Also, I am a feminist and his message just rubs me wrong. It feels misogynistic and tired and frankly, the opposite of what I am teaching out in the world. Girl Power: You Are Enough. No matter what Brad, or any other person, says. I hope to see some of you at the launch of the Girl Power workshops September 19th and 20th in Princeton and NYC. Oh yea, and Lena Dunham followed me this morning on Twitter. Girls + Girl Power: You Are Enough. Kapow!!

ps- This is who I am writing my book for. Teens like Nicole. So brave. Eff yea! Last year she was suicidal but today she is saying, “I am enough.” So, can I get another EFF YEA! Fuck yea!

Here is the video Echo sent me. (Brad goes to schools and gives this lecture.) I have actually heard he is a lovely man. I am not taking away from his loveliness. But please, when it comes to this, he doesn’t seem to be the right person for this job.

Brad, Interrupted by Laurence Dumortier

Brad Henning is a self-styled relationship expert who visits schools to talk to students about dating. To the question “Why do girls wear makeup?” (Brad likes to style things as a Q&A) his answer is: “Would a guy want to take a girl out on a first date, if he could see what she looks like when she first wakes up in the morning the same way her parents do? Probably not.” Despite professing this kind of sexist nonsense, Brad Henning is paid by school districts to speak to teenagers about sex and relationships. Let that sink in for a moment.

When I mentioned to a friend that I’d been reading, with a mixture of fascination and horror, about Brad Henning’s work, she wondered if it was the same Brad she’d had to listen to a dozen years before during a high-school assembly. A little research confirmed it was. After a moment she reflected, “I will never forget how much I was shamed for being overly sensitive/humorless/man-hating/slutty/bad both during and after that fucking assembly senior year of high school.” This essay is for her and for all the girls who had to listen to Brad’s lectures, and haven’t forgotten what it felt like to be chided and shamed.

Henning is a fan of the pseudo-evolutionary-biology—bogus in both in its premises and its explanations—that asserts as fact things like: guys are insatiably horny, you see, so that the species won’t die out! And also, girls have low sex-drive, on the other hand, so that the planet doesn’t get over-populated! Worse still, though, Henning promotes the tired falsehoods that form the backbone of rape culture. “The girls who give sex to their boyfriends outside of marriage,” Henning writes, “are undermining the maturing process guys need so badly.” Guys, Brad decrees, cannot control their sexual appetites. They need girls to do that for them. Girls who don’t do that make boys powerless to resist their own urges. (Is it any wonder, when girls are raped, that they run into so much victim-blaming?)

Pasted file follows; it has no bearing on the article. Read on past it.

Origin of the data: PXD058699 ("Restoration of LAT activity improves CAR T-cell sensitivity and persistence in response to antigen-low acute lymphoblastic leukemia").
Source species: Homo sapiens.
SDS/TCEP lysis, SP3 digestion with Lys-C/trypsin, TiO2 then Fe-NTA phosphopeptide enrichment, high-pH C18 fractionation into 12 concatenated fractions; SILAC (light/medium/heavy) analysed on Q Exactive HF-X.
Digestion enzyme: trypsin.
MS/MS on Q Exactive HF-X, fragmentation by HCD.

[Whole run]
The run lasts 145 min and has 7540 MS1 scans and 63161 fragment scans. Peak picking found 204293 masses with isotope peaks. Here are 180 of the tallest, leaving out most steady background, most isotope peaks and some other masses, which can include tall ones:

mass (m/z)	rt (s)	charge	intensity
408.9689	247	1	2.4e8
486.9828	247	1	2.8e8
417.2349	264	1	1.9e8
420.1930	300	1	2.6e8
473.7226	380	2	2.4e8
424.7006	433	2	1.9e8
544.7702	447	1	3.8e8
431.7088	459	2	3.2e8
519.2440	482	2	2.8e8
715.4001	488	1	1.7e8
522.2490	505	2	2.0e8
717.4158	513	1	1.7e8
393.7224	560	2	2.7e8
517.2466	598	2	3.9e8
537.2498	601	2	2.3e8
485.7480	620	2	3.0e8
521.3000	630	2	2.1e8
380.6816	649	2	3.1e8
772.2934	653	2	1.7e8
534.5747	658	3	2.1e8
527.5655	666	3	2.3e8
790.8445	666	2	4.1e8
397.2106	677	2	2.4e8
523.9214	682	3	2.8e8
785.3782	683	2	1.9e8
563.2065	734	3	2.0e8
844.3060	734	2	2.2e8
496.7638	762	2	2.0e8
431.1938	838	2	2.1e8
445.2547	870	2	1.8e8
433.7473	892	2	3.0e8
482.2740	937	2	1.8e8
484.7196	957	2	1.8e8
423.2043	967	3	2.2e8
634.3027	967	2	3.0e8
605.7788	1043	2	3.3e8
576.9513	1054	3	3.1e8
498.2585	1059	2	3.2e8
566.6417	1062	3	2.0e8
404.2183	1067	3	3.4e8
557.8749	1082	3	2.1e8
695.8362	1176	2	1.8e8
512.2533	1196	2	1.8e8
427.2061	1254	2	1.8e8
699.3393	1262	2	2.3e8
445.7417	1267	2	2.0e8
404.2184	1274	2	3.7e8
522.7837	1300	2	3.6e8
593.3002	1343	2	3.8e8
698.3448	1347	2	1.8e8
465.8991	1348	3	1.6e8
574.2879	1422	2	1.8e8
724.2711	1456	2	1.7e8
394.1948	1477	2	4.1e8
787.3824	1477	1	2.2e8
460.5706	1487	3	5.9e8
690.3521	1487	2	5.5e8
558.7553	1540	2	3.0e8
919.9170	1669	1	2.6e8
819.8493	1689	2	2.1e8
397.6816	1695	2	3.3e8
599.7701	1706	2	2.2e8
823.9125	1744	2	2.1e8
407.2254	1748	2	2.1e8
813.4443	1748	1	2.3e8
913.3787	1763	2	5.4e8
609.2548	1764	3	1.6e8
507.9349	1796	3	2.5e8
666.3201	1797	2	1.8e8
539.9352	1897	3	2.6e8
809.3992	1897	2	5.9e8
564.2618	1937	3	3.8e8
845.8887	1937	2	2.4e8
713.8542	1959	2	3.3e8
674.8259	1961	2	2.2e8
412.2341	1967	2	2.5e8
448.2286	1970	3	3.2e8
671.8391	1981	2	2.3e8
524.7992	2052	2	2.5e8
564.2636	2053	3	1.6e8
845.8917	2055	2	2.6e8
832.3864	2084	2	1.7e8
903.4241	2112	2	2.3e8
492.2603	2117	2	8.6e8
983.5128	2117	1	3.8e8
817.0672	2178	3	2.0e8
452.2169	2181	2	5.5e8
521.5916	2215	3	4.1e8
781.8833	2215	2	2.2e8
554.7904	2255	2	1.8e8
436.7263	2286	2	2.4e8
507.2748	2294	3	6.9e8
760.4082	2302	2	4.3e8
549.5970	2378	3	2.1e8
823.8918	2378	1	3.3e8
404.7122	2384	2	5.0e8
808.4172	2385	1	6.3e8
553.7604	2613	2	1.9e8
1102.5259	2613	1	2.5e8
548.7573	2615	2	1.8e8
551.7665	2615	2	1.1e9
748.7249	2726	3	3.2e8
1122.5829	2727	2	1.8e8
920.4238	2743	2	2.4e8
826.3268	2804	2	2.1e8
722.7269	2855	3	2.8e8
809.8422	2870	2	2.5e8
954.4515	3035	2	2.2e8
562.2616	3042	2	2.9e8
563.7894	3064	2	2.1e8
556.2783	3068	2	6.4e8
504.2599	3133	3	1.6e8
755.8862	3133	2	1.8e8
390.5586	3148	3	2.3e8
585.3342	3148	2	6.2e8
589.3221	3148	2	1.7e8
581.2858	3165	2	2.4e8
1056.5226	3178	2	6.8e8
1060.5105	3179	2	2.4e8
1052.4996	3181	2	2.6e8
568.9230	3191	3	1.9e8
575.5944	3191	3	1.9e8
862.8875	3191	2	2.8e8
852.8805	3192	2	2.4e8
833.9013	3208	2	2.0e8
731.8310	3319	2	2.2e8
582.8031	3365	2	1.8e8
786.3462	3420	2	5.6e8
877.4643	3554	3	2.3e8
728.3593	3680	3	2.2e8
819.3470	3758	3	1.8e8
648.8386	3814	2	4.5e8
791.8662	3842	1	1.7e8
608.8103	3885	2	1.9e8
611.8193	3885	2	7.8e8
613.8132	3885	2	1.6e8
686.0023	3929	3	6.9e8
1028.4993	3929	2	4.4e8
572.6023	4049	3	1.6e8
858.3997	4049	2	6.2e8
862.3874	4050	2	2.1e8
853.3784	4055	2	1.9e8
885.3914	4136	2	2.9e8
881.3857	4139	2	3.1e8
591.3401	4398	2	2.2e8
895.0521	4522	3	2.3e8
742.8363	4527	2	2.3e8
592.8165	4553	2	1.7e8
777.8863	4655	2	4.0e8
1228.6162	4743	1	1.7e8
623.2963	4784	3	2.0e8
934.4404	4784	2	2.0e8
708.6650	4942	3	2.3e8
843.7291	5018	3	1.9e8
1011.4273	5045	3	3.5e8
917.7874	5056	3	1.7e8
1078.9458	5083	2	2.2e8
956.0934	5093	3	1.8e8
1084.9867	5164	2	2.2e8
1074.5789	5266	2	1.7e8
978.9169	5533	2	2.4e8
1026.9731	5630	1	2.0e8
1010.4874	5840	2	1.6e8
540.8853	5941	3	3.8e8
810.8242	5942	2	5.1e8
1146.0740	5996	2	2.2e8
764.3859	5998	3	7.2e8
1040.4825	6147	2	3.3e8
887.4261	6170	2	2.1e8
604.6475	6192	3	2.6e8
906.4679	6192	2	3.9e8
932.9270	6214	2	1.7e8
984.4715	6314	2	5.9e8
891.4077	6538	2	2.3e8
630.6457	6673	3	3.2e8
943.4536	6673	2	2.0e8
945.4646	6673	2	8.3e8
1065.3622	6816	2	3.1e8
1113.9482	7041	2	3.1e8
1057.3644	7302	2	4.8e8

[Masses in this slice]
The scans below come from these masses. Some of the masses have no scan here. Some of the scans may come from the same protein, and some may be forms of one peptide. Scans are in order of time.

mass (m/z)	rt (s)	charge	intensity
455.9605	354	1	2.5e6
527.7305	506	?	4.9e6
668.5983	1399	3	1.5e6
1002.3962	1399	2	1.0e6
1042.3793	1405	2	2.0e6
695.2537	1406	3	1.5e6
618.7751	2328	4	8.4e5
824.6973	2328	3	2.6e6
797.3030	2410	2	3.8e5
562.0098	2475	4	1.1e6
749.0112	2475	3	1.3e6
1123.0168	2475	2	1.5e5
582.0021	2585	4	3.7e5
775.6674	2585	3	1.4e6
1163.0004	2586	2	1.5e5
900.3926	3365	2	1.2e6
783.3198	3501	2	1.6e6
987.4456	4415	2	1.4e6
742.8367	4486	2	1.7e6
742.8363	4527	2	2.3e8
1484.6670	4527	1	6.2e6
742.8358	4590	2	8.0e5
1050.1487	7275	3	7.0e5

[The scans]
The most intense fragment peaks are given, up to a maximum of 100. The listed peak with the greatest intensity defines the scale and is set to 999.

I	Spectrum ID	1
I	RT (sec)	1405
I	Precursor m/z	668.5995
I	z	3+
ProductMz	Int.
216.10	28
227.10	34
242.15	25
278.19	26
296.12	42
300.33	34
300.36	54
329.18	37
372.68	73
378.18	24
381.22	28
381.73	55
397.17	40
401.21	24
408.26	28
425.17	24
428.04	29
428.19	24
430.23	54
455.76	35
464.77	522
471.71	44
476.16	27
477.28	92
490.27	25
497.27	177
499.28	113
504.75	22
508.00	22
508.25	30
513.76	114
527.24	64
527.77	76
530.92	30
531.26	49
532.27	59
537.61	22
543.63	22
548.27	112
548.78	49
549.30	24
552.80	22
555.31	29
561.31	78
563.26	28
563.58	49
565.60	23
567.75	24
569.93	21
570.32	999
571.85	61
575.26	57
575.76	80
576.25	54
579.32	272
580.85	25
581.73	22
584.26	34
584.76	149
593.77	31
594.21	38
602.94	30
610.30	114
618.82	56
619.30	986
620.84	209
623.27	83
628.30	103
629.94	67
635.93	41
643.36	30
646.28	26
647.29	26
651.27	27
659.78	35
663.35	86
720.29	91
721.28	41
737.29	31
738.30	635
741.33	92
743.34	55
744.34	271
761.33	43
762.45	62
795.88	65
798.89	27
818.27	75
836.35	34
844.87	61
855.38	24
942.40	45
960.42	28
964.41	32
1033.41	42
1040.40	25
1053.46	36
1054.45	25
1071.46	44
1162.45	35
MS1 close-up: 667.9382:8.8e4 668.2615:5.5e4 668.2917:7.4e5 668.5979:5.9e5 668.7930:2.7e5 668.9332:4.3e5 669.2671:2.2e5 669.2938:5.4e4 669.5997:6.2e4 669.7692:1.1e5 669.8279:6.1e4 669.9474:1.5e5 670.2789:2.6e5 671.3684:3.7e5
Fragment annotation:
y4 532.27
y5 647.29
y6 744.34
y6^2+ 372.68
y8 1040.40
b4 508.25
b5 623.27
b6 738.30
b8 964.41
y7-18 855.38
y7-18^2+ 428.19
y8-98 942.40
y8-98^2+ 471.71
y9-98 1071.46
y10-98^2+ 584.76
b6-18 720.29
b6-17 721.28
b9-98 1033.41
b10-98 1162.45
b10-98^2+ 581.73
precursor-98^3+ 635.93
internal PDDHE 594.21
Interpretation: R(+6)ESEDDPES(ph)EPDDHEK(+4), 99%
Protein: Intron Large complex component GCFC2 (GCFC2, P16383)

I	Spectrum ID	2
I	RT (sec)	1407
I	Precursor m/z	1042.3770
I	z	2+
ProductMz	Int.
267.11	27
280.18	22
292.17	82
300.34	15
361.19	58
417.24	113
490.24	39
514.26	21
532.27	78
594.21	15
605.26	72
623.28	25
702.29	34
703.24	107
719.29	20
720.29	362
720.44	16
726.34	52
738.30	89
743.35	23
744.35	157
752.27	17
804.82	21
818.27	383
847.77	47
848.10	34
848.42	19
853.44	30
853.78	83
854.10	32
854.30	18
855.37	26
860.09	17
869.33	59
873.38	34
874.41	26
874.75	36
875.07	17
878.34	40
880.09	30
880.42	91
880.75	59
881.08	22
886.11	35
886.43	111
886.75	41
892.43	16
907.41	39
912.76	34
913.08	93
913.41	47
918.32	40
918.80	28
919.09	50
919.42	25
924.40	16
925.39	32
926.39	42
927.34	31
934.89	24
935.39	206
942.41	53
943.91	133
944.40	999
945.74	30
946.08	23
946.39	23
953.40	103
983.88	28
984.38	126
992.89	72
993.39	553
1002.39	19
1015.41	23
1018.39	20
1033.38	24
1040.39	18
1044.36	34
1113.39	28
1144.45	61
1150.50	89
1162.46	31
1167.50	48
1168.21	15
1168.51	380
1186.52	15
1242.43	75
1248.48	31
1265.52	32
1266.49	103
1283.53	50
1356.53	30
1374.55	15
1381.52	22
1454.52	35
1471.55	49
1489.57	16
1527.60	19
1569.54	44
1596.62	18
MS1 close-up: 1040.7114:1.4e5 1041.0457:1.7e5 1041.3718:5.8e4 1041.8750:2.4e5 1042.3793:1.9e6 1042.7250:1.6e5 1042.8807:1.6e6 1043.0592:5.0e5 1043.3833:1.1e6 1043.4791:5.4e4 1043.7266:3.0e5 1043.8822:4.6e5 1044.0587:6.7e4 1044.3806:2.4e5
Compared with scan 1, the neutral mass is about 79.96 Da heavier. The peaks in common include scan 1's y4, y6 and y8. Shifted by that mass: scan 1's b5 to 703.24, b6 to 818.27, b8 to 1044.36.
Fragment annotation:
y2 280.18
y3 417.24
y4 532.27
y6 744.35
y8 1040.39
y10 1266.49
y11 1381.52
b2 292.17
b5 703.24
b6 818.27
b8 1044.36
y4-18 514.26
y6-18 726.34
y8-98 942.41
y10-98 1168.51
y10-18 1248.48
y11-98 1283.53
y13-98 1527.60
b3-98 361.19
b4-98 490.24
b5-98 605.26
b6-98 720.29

In one of his vignettes, Henning conjures a fairy-tale prince. He’s sowed his wild oats but now he’s looking to settle down:

Handsome, rugged, self sufficient…He’s the hero and he’s looking for his fair maiden. When he sees her for the first time, he is mesmerized by her beauty and charm. He longs for her… But then…of all the dastardly things…he finds out she has been with just about every guy in the realm. He realizes his fair maiden isn’t as fair as he’d hoped. Does he want to fight for her hand? No. This isn’t what he’s dreamed about all his life. He’s been dreaming about “A FAIR MAIDEN” not the town slut.

Never mind that the prince himself is not a virgin, it’s the girl who is disdained as a “town slut.” (I guess I shouldn’t be surprised that rape victims, if they go public, are forced to account for their whole past sexual history, as though it had anything to do with the assault in question.)

Of a girl who has already had sex but would still like to have a loving relationship, Henning takes the chilling position: “But now it’s too late for her… She can’t just change her mind about being wild like the guys.” This double-standard is not just bizarre and unfair, but actually dangerous. It reinforces the cultural script that girls who have had sex are, in fact, damaged goods, worthless and irreparably marred. The implied question is: why should boys bother to reign in their raging sexual appetites with a girl who “gives it away”? I can’t decide whether it is more heartbreaking or rage-inducing that girls are made to listen to this toxic garbage.